Feds: Roswell drug dealer, supplier sold fake pills that caused overdose death

Both men received lengthy federal prison sentences

A Roswell drug dealer and his Atlanta-based supplier have each been sentenced to more than a decade in prison after pleading guilty to selling counterfeit painkillers laced with fentanyl that left one person dead and sent another to the hospital, federal officials said.

Roswell police began investigating 33-year-old Hubert Nathans in 2017 after receiving multiple reports that he was distributing opioids that had led to overdoses, U.S. Attorney for the Northern District of Georgia Ryan Buchanan said. Investigators were able to determine that Nathans was selling counterfeit versions of Roxicodone pills, one of the brand names under which oxycodone is distributed.

Those pills were found to be laced with fentanyl, Buchanan said. Investigators were able to trace them and identify Nathans’ supplier, 29-year-old Edward Culton, who lived in a high-rise in Buckhead.

Nathans sold some of those pills to a 24-year-old who died from an overdose in late 2017, Buchanan said. Despite knowing about his customer’s death, Nathans sold the same pills to a 30-year-old woman who had to be hospitalized when she also overdosed.

Nathans and Culton were both arrested in early 2018, Buchanan said. Agents found nearly 1,000 pills containing fentanyl when they searched Culton’s apartment.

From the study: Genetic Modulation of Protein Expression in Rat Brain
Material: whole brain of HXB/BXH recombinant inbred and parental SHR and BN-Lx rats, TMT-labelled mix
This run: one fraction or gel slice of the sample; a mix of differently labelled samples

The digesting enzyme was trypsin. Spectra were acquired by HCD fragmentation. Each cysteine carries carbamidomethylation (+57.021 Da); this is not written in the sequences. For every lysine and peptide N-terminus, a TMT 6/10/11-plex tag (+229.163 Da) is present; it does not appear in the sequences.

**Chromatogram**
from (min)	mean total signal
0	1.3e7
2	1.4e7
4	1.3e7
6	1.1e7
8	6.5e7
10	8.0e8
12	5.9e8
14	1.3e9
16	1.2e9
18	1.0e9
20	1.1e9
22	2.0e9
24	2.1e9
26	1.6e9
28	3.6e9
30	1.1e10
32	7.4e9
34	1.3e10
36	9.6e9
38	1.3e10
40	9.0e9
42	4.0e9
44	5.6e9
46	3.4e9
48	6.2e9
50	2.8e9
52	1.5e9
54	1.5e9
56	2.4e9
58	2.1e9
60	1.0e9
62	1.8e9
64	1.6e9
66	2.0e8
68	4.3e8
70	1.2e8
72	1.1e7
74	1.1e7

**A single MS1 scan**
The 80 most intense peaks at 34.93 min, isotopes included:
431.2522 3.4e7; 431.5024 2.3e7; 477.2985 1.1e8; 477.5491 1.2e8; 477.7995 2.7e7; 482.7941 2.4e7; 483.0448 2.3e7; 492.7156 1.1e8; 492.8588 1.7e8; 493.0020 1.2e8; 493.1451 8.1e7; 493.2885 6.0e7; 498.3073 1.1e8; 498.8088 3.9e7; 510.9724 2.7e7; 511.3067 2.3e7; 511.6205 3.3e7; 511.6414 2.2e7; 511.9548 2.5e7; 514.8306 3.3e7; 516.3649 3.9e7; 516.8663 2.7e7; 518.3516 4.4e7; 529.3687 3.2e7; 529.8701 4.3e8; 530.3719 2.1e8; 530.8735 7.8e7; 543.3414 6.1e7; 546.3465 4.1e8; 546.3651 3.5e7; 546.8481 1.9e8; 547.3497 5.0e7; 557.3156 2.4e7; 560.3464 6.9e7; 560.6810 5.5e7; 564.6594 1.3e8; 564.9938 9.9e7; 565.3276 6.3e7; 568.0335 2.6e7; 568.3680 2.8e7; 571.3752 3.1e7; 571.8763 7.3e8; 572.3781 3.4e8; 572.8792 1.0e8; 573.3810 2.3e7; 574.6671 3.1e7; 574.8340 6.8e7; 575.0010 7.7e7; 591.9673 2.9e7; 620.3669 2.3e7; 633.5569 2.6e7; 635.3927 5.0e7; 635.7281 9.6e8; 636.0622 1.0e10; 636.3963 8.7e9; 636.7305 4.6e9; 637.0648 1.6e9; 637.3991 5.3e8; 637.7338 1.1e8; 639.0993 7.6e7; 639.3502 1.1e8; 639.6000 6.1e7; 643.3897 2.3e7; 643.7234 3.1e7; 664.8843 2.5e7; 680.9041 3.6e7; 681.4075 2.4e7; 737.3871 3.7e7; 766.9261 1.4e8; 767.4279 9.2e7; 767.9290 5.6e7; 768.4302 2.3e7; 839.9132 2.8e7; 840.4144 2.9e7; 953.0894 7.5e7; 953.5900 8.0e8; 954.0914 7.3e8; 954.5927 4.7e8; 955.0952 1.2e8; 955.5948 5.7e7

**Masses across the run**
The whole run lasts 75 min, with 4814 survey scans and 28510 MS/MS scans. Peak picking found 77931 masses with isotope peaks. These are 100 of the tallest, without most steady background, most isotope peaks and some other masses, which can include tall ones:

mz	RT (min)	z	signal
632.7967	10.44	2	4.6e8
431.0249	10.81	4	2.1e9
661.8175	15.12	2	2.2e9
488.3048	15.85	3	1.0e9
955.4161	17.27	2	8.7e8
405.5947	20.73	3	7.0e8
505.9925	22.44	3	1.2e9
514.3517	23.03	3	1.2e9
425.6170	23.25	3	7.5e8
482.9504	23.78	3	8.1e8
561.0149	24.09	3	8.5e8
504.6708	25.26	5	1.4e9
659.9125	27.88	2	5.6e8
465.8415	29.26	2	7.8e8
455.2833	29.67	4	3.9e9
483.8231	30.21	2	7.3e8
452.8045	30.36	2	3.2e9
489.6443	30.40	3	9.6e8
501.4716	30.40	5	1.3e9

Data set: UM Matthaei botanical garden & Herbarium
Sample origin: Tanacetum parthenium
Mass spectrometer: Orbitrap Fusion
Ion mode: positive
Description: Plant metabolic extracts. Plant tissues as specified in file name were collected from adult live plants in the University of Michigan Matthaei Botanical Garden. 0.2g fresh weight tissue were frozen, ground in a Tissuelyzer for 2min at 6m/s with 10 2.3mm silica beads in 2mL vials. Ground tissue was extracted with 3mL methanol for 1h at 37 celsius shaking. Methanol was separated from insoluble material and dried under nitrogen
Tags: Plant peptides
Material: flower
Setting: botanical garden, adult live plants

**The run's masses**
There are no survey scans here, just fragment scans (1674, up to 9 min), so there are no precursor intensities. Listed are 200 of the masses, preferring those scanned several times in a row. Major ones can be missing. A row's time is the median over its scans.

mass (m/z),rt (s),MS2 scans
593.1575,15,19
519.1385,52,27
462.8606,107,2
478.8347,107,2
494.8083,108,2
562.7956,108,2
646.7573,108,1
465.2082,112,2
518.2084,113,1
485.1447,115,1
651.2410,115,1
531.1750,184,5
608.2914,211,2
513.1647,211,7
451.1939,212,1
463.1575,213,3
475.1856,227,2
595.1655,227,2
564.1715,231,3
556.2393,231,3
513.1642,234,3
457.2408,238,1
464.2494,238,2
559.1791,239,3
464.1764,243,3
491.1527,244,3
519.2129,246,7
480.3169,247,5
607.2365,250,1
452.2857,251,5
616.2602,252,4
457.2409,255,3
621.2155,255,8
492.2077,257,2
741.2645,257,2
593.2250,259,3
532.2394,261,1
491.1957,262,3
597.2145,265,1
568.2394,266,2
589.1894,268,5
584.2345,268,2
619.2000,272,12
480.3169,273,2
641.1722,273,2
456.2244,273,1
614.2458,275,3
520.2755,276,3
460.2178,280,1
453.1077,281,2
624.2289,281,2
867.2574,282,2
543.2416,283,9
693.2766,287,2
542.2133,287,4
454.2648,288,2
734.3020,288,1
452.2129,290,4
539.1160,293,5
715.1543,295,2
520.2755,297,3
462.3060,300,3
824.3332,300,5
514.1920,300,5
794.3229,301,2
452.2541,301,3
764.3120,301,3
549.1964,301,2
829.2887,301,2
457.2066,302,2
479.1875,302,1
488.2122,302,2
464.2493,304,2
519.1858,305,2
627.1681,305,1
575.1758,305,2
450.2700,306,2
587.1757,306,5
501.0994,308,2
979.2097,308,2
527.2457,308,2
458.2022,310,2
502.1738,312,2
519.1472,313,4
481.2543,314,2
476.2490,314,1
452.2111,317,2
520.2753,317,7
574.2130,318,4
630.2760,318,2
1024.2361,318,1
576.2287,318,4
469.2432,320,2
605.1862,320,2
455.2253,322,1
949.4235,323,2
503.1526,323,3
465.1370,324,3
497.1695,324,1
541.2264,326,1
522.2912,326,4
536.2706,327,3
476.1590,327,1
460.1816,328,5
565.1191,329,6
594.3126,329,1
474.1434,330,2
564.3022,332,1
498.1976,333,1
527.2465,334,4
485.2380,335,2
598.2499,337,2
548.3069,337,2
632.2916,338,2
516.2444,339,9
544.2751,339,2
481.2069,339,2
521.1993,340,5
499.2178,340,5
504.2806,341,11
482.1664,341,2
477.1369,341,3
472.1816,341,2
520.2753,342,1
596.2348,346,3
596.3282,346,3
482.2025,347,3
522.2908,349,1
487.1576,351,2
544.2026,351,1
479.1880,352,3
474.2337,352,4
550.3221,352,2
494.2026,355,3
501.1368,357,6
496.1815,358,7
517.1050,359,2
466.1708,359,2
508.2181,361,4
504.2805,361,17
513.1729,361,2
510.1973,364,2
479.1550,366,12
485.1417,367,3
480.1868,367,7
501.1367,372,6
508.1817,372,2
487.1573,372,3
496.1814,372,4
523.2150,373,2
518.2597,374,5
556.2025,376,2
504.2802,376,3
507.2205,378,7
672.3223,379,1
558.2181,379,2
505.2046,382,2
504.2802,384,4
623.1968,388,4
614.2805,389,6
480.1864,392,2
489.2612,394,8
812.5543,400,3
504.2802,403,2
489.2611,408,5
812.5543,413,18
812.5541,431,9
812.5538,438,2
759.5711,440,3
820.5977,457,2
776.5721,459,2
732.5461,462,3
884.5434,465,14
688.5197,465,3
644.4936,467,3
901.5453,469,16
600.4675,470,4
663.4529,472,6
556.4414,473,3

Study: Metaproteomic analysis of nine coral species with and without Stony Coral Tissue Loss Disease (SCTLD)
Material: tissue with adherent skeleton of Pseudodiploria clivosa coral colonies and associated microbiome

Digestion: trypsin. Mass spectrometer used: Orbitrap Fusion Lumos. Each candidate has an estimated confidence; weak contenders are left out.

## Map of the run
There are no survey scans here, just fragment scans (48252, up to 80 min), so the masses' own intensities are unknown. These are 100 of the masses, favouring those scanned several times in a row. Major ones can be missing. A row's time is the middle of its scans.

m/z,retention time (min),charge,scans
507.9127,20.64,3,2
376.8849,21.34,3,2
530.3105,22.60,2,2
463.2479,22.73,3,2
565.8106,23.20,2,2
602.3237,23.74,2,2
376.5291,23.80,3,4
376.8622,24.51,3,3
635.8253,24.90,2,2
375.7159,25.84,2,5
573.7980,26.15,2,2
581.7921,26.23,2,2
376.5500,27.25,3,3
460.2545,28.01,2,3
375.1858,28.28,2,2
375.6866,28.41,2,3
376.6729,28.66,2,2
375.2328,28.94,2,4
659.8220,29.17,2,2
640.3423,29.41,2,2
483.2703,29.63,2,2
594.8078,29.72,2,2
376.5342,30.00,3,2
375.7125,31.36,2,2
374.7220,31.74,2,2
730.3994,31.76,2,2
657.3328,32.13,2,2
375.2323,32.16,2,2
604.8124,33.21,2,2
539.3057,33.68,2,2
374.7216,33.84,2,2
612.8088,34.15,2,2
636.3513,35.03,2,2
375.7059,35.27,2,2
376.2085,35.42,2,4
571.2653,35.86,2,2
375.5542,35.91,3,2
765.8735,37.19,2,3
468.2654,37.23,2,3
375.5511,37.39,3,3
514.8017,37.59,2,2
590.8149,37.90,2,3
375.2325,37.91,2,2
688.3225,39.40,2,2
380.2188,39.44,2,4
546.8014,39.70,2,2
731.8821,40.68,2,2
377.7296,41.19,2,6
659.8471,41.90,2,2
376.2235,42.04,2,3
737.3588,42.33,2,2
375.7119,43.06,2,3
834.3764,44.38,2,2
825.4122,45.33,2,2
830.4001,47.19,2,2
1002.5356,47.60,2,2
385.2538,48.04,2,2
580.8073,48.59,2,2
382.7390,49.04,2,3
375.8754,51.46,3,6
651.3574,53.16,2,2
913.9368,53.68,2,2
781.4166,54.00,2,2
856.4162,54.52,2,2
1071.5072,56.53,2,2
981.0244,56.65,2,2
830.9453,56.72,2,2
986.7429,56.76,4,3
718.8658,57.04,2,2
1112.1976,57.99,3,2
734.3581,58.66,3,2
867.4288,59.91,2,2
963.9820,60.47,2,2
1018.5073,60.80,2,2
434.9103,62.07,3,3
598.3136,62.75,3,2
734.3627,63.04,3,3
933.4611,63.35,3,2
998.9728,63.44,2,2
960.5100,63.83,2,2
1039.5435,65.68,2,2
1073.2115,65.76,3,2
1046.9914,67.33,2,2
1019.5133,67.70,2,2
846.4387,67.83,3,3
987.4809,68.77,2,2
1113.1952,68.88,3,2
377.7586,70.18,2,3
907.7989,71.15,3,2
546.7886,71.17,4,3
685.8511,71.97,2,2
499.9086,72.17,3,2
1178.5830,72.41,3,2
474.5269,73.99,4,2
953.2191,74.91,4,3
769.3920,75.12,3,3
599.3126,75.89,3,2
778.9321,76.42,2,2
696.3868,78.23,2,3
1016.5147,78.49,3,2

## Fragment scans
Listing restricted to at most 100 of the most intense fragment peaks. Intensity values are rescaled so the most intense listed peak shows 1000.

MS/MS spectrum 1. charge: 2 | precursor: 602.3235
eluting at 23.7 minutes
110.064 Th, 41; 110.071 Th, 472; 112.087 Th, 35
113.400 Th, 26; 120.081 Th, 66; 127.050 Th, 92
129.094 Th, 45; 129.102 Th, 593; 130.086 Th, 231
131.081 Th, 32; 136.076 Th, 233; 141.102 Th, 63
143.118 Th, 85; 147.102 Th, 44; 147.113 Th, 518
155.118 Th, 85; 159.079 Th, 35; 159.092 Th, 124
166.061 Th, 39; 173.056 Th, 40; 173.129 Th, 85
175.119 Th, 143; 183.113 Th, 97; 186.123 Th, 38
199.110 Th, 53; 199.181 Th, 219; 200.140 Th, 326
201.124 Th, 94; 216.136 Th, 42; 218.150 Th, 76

Nathans pleaded guilty to federal drug charges related to the overdose death in August 2018 and was sentenced to 12 years in prison, Buchanan said. Culbert pleaded guilty to similar charges and was sentenced to 18 years in prison.

The sentences are examples of the serious penalties that a Hall County teenager recently arrested on similar charges could face. Brandon Jared Soto, 18, was arrested by Hall sheriff’s deputies last week and accused of supplying fentanyl to his coworker several months ago, allegedly causing her overdose death.

“As the opioid epidemic continues to rage nationwide, these significant sentences should make clear that opioid suppliers and dealers will be held accountable for the devastation they wreak in our communities,” Buchanan said.

The U.S. Attorney’s Office pointed out that more than 100,000 Americans died of drug overdoses in 2021, “many of which were caused by fentanyl,” according to DEA spokesman Special Agent Robert Murphy.

“Each and every pill distributed by Nathans and Culton in our community represented the potential for another life lost,” Roswell police Chief James Conroy said.